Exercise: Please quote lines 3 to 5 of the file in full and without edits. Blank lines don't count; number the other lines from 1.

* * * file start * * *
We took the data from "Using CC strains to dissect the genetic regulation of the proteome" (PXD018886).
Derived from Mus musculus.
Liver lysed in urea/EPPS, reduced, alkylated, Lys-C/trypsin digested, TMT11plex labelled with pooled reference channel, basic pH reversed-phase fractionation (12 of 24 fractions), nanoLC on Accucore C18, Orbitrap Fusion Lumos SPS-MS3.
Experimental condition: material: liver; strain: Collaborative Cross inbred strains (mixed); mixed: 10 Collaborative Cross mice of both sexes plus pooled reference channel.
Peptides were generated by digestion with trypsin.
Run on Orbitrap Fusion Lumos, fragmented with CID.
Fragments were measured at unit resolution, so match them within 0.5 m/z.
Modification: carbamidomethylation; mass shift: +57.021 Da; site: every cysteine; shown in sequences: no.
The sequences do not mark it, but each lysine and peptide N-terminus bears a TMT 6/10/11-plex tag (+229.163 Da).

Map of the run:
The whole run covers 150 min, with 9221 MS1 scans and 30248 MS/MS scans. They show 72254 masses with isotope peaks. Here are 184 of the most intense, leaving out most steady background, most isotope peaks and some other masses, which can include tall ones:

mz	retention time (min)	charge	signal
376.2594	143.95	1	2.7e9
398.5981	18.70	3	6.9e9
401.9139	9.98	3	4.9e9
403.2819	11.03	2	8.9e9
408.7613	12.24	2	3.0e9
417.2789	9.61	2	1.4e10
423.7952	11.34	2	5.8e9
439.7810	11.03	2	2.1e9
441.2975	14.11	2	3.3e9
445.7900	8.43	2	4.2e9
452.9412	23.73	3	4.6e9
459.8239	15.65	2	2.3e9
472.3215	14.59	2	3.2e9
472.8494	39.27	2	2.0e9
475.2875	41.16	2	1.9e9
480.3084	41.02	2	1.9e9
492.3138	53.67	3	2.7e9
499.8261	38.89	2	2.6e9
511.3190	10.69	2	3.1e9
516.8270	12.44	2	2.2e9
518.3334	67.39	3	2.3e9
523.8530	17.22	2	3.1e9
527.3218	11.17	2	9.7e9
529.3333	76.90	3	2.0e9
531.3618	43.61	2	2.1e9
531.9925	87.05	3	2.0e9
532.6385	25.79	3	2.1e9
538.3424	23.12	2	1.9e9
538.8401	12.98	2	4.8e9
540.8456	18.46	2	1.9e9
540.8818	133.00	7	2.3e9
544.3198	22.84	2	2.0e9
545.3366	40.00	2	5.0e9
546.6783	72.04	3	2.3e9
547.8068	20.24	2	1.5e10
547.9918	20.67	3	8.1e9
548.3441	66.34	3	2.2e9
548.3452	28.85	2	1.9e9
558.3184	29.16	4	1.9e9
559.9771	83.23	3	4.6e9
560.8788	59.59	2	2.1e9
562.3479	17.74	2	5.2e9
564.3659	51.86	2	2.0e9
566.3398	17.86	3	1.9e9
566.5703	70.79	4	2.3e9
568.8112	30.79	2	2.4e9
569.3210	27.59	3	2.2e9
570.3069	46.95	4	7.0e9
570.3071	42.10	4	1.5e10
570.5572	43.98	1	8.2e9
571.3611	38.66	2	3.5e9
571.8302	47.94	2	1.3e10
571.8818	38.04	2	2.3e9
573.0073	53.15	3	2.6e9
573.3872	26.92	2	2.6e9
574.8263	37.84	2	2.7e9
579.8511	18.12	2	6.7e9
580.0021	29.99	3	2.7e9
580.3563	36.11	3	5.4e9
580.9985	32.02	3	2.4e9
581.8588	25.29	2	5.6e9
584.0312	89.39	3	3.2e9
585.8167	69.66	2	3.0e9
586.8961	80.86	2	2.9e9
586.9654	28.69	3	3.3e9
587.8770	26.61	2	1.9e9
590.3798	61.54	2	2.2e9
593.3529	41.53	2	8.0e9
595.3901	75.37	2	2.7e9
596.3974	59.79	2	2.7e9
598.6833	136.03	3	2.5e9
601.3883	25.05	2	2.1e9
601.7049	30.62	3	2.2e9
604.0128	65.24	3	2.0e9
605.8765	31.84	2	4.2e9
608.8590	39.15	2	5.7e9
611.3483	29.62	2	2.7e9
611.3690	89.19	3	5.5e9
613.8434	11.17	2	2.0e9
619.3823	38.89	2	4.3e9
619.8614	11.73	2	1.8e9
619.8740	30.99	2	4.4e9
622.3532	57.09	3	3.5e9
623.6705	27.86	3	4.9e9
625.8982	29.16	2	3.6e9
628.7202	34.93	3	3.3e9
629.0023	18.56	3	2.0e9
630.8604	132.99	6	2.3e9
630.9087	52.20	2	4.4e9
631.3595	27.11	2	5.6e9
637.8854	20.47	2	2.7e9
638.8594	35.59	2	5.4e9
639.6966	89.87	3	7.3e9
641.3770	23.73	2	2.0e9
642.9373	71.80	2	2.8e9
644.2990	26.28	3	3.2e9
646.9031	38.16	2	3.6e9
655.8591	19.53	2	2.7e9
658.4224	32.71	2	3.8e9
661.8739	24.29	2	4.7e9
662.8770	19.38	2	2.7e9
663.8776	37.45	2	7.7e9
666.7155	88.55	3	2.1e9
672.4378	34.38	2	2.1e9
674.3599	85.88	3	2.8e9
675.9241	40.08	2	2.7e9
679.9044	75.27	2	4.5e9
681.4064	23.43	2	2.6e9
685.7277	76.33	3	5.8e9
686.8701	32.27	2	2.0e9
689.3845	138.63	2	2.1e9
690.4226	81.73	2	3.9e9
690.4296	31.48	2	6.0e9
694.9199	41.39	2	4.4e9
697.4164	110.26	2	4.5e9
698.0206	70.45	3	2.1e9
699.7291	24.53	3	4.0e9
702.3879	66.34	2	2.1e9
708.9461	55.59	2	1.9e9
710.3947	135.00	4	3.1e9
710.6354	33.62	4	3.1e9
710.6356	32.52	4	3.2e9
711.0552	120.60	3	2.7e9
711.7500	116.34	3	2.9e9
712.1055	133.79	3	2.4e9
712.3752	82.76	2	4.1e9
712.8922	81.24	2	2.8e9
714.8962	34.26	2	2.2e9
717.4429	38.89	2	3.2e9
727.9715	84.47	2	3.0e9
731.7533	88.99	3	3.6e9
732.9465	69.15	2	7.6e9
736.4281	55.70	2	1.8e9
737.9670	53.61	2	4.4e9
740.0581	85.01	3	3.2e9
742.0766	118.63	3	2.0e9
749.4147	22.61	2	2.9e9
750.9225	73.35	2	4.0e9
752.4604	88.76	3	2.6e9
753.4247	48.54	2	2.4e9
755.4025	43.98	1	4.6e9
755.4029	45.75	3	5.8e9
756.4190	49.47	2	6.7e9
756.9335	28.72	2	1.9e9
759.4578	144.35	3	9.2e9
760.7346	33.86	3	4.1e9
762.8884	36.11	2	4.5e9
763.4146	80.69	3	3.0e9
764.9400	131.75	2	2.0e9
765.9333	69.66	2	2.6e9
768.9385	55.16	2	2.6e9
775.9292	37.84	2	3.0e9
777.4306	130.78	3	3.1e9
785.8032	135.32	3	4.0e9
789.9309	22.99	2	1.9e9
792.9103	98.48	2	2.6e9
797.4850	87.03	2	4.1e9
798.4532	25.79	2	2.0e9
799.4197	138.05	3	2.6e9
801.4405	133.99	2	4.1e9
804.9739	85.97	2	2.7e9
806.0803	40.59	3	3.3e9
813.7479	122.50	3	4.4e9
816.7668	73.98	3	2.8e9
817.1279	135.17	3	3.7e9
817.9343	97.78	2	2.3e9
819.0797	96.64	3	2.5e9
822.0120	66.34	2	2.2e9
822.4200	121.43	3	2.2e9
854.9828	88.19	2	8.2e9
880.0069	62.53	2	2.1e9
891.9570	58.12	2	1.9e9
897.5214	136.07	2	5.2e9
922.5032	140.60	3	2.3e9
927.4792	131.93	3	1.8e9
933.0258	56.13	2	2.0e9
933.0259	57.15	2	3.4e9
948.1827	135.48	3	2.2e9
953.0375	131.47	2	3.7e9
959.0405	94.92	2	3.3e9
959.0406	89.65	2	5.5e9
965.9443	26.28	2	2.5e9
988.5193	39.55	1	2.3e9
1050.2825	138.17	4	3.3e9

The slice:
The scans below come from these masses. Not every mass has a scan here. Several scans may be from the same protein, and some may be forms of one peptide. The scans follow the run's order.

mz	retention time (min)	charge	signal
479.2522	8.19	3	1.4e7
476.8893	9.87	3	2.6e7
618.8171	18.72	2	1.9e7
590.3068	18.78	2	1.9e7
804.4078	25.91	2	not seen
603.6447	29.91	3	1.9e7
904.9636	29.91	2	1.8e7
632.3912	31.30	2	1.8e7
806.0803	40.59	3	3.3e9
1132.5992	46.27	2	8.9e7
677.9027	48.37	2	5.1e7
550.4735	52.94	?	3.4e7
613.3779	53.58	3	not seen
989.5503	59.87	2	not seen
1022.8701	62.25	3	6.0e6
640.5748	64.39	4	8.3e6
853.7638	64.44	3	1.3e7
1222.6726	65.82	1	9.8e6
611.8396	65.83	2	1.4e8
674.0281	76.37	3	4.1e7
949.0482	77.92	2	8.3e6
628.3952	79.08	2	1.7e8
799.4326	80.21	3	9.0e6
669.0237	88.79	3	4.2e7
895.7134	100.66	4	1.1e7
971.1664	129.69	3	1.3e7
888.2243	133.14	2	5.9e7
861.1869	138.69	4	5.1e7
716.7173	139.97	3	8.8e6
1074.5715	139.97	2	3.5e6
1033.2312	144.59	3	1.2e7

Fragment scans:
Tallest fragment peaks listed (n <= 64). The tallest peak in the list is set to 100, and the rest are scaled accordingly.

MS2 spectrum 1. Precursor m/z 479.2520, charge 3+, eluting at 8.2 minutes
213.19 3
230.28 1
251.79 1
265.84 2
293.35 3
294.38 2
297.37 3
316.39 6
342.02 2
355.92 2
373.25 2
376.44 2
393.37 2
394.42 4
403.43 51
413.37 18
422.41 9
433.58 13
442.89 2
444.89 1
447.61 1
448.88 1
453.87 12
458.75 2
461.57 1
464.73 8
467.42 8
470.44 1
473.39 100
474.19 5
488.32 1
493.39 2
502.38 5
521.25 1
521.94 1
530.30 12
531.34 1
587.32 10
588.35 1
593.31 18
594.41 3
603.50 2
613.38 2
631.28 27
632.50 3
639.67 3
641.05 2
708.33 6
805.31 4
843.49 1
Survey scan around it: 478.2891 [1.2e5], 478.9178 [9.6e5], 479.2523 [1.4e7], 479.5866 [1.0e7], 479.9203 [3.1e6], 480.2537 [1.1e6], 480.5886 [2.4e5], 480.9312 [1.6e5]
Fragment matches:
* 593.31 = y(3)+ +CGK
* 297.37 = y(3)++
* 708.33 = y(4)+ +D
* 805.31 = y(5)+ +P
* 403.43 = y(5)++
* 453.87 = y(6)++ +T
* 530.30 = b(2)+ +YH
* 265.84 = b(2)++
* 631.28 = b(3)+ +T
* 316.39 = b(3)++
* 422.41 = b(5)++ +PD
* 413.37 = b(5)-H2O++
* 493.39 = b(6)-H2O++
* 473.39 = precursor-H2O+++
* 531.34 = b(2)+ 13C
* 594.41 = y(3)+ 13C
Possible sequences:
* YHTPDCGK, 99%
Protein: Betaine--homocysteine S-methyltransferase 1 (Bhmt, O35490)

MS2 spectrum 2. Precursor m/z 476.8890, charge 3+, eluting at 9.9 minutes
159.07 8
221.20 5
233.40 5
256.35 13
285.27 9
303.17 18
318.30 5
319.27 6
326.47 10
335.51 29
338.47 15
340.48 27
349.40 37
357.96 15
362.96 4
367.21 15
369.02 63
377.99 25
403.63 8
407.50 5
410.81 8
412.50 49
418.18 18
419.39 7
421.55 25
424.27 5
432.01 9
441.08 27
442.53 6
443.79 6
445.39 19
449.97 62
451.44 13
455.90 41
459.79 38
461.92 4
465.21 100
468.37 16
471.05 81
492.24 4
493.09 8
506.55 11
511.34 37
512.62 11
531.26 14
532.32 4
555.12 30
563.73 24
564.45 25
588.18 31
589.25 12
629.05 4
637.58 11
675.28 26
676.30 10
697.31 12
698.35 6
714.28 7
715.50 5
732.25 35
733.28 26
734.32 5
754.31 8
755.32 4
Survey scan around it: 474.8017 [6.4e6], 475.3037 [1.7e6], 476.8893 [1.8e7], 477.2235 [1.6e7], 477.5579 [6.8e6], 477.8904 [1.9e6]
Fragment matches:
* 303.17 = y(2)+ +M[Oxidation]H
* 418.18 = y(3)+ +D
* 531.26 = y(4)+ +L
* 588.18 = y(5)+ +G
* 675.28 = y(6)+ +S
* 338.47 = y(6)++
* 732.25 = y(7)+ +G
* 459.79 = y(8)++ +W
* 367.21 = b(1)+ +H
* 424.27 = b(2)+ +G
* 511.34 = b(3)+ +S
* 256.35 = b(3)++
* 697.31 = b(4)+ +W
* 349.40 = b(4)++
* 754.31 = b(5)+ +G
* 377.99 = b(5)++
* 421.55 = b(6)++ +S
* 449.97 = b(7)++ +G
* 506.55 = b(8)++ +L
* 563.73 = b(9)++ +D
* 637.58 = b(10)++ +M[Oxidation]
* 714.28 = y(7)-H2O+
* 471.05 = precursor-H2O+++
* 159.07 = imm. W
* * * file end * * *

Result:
Liver lysed in urea/EPPS, reduced, alkylated, Lys-C/trypsin digested, TMT11plex labelled with pooled reference channel, basic pH reversed-phase fractionation (12 of 24 fractions), nanoLC on Accucore C18, Orbitrap Fusion Lumos SPS-MS3.
Experimental condition: material: liver; strain: Collaborative Cross inbred strains (mixed); mixed: 10 Collaborative Cross mice of both sexes plus pooled reference channel.
Peptides were generated by digestion with trypsin.